I’m Just Sayin’: We need to pay attention to this statewide law enforcement board
We’re going to talk about Newfields, but first we need to figure out what the Indiana Law Enforcement Academy Training (ILEAT) board is going to try to do with Indianapolis Metropolitan Police Department’s use of force policy. The ILEAT consists of one female judge from Morgan County and IMPD Chief Randal Taylor, and the rest […] The post I’m Just Sayin’: We need to pay attention to this statewide law enforcement board appeared first on Indianapolis Recorder.
We’re going to talk about Newfields, but first we need to figure out what the Indiana Law Enforcement Academy Training (ILEAT) board is going to try to do with Indianapolis Metropolitan Police Department’s use of force policy.
The ILEAT consists of one female judge from Morgan County and IMPD Chief Randal Taylor, and the rest are white males. The governor had promised to diversify this board but as of now we haven’t seen much action. Perhaps it’s in the works. We will be paying attention.
ILEAT is challenging IMPD’s “proportionality” standard for use of force, no doubt thinking their objections have nothing to do with race, while conveniently ignoring the history and current reality of disproportionate use of force against Black people in Indianapolis and Indiana.
Being culturally blind is dangerous for any institution.
Here’s the deal.
I think you tell IMPD when they are wrong but stand with them when they are right. At this particular moment, they are fighting to maintain their ability to have both a reasonable and proportional standard when using force in interactions with the public that require a law enforcement objective. IMPD use of force is disproportionate in our community, and IMPD leadership has arrived at a reasonableness and proportionality standard to address this problem.
While officers always maintain the right to defend themselves if their life is threatened, in non-life-threatening situations the reasonableness and proportionality standard matters. It’s the difference between an officer being able to use force because it makes sense to other officers versus ensuring that an officer uses the minimal level of force to achieve an objective like making an arrest.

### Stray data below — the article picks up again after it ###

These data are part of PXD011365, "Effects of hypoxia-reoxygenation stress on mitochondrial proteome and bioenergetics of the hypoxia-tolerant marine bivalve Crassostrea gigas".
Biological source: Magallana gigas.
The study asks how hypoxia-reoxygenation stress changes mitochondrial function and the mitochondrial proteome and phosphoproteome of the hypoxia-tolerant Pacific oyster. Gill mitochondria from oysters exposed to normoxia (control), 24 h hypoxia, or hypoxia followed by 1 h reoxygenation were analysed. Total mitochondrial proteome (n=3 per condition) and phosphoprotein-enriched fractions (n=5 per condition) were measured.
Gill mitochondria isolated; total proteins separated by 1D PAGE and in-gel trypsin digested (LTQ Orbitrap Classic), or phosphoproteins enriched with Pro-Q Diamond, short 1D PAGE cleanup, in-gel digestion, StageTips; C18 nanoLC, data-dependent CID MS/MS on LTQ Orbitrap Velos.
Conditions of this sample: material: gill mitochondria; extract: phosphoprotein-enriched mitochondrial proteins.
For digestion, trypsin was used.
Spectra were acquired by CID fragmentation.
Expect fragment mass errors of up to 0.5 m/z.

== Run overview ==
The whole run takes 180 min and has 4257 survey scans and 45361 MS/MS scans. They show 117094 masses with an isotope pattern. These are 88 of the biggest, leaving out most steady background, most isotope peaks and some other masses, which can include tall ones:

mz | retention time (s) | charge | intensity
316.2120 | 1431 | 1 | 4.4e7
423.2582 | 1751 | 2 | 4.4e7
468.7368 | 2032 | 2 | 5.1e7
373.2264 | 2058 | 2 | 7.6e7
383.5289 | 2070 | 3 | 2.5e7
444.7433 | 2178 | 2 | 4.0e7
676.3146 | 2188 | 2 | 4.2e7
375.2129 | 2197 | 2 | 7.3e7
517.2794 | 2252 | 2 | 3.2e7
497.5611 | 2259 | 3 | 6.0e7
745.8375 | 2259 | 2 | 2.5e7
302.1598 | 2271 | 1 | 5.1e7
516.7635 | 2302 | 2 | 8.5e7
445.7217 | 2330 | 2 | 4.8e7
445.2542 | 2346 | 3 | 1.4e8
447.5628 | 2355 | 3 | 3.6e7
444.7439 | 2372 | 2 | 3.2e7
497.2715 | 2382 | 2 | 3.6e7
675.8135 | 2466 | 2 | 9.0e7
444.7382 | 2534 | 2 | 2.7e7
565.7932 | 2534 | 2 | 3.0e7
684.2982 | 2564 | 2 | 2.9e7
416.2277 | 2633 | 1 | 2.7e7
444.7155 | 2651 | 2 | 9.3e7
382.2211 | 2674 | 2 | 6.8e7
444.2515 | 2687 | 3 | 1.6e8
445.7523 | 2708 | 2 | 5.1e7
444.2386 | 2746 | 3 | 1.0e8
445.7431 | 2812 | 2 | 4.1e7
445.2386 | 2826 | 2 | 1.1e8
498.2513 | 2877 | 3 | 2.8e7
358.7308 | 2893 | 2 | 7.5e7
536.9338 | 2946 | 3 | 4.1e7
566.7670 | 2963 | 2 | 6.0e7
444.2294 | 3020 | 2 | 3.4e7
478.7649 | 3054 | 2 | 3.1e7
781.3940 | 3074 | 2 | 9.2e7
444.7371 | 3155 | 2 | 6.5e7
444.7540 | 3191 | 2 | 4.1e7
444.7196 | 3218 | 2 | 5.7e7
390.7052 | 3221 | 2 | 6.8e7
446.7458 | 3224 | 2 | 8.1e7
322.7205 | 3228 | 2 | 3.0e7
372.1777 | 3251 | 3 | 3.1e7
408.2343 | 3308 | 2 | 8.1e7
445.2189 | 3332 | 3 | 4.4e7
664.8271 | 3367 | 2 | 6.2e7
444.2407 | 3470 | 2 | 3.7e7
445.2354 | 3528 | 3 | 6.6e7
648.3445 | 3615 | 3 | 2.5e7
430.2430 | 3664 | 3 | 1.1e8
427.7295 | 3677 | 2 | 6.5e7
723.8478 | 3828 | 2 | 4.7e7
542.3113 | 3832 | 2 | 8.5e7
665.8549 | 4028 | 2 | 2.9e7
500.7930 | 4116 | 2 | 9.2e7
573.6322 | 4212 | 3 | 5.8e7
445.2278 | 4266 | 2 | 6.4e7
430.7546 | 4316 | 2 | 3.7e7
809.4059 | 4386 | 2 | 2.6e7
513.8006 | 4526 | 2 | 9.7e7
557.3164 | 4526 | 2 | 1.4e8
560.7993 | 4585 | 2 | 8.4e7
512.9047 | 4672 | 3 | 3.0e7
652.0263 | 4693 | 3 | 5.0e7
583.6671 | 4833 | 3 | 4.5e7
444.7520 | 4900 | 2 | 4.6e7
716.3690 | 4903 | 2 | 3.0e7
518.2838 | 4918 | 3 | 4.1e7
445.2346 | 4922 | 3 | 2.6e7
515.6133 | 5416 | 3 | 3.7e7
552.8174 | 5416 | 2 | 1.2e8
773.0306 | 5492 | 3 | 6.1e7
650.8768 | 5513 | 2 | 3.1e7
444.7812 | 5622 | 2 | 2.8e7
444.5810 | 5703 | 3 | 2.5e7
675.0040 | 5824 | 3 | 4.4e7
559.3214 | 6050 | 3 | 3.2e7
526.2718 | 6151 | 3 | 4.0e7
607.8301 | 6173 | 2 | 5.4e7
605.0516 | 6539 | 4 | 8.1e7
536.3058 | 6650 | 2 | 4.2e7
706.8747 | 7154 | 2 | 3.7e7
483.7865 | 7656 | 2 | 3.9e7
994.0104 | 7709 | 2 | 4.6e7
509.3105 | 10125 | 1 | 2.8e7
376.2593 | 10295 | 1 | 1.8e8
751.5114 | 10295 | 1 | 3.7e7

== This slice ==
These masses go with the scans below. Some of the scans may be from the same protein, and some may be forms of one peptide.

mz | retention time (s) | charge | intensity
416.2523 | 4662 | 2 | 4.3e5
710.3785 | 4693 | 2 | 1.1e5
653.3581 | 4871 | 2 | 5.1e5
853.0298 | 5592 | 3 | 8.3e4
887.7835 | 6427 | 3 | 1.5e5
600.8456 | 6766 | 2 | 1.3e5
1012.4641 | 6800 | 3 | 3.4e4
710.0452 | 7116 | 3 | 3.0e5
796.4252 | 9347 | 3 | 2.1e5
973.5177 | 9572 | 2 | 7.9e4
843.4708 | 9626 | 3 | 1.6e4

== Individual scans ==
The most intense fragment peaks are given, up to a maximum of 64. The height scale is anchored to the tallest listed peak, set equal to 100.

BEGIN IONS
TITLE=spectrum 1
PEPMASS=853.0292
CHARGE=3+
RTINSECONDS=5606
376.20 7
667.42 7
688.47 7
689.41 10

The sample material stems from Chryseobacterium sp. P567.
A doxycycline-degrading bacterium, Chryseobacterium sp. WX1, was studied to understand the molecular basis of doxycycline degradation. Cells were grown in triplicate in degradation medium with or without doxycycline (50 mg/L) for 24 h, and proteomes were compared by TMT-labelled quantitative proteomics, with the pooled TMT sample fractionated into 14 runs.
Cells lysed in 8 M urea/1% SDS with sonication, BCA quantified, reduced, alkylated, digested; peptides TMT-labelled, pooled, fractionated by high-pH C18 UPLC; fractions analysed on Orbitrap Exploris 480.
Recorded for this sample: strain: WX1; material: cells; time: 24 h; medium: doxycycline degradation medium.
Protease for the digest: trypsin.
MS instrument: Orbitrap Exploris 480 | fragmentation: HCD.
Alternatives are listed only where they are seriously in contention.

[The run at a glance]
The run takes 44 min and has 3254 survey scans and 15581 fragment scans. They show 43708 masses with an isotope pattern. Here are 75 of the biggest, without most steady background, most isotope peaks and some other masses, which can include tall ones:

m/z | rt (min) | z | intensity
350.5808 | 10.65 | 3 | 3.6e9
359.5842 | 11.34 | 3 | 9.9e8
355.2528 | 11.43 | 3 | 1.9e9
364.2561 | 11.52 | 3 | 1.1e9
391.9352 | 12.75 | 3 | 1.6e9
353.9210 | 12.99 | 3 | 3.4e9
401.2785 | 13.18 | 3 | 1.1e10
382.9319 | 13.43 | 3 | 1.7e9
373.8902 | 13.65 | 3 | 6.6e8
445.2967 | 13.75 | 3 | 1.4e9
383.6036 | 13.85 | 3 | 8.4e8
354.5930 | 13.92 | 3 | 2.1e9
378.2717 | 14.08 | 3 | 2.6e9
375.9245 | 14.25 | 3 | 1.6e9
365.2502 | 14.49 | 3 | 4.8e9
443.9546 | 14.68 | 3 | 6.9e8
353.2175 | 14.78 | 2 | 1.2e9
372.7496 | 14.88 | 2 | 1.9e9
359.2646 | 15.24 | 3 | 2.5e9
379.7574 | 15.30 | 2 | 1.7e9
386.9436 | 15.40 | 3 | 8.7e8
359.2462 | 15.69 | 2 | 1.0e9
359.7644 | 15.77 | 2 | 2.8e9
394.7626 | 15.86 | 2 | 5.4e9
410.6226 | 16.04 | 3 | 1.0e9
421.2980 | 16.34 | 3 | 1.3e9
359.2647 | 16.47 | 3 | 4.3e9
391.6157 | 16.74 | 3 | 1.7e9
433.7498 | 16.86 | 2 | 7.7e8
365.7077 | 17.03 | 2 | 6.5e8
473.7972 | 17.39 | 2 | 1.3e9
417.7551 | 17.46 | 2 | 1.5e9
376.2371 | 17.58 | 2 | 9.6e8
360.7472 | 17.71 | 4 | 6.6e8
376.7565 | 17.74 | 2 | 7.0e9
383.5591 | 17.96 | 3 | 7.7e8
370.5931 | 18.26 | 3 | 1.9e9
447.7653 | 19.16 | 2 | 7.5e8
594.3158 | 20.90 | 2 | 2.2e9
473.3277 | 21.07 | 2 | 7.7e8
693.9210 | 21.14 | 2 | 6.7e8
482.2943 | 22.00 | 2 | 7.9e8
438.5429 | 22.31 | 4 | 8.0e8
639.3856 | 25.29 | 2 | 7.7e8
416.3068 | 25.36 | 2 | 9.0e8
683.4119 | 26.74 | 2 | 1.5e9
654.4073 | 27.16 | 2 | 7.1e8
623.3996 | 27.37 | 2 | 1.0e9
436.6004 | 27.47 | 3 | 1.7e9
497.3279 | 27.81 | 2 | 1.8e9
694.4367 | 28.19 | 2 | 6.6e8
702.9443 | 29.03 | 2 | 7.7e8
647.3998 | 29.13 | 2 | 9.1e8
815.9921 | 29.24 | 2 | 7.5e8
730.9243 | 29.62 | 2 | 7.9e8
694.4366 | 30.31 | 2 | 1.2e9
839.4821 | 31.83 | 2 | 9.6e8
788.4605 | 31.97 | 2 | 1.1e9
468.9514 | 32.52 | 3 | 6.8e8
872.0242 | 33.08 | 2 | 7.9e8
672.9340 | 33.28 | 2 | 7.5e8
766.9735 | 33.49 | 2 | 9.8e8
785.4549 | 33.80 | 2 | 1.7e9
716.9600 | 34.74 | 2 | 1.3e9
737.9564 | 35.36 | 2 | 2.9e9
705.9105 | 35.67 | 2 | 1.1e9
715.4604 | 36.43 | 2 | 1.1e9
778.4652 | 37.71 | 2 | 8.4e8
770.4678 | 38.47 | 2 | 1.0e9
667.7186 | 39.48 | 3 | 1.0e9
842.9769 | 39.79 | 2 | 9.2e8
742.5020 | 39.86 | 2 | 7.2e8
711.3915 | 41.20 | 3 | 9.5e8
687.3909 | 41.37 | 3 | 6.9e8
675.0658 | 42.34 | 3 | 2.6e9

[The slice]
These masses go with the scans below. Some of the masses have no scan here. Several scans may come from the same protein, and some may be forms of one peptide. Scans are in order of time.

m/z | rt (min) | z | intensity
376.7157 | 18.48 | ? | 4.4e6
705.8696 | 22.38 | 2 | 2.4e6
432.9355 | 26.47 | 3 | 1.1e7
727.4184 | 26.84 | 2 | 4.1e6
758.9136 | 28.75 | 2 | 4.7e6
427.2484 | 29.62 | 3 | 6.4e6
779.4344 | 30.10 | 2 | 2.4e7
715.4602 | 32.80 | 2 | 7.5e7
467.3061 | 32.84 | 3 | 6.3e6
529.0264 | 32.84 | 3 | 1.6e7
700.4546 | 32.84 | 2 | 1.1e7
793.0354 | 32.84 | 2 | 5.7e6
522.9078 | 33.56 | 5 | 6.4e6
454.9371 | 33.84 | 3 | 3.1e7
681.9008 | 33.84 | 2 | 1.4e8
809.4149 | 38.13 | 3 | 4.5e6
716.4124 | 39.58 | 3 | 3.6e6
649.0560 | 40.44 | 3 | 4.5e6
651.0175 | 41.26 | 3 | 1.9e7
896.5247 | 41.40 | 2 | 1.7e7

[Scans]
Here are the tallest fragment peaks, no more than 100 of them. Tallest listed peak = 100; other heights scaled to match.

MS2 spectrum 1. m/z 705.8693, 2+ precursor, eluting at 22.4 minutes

The reasonable standard is controlled by Graham v. Connor, which is based on how an officer would react in a situation without using hindsight. It basically means if another officer placed in a similar situation would take the same actions — without the advantage of hindsight — those actions would be deemed “reasonable.”
This is an incredibly broad standard.
IMPD, in trying to address use of force challenges, added “proportionality,” which means that when using force, additional contextual factors are included and the minimal amount of force is required given the circumstances and objectives.
ILEAT has a problem with proportional use of force. Their meetings are public. They will have a special session on IMPD’s use of force policy. We need to be there.
Now to Newfields.
What’s probably most disappointing is the realization that our community had such low expectations for our city’s art museum. From removing the IndyGo bus stop to charging a $18 to visit the museum, which happens to be more than what the median hourly rate for Black families in this city, the art museum leadership hasn’t exactly endeared itself to the Black community.
Folks have already noted the problems, including an underwhelming attention to Black artists during Black History Month. (On a recent visit I asked to see the Black art and they literally took me to a painting of a pimp.)
So, given the consensus that the current Newfields wanted to maintain its “traditional, core, white art audience,” even after both the president and the human relations lead were challenged by the staff on this verbiage, let’s talk about the “new” Newfields.
The “new” Newfields board of trustees and board of governors will reflect the diversity of a community that is approaching approximately 46% Black, Latins, Asian, Native American and bi-racial. (I hate the terms BIPOC and people of color. People need to say what they mean.)
They also won’t have a problem with having both Black art intermingled with other non-Black artists and having a Black artist section — because having a Black art section isn’t a “ghetto”; its empowering and an affirmation of these artists as contributing to a people’s intellectual and cultural development under systemic racism. But I digress.
The “new” Newfields won’t charge $18 for a visit.
The “new” Newfields will also put the bus stop back.
The “new” Newfields likely will have different leadership and a new contractor for executive searches.
The “new” Newfields will actually be responsive to various cultural heritage months and the staff, and volunteers will know exactly how to help people find culturally specific art when asked by the public.
The “new” Newfields will also help the general public (everybody) learn about artists of different races by showcasing their work and finding ways to help us understand whose work we are looking at. (Hint: Find a way to help the general public know that artists like Thornton Dial is Black when displaying his work.)
The current Newfields said what it meant. Well, let’s get to the business of the “new” Newfields because until such time I won’t be visiting the white power institution that is the current Newfields.
Marshawn Wolley is president and CEO of Black Onyx Management Inc. Contact him at firstname.lastname@example.org.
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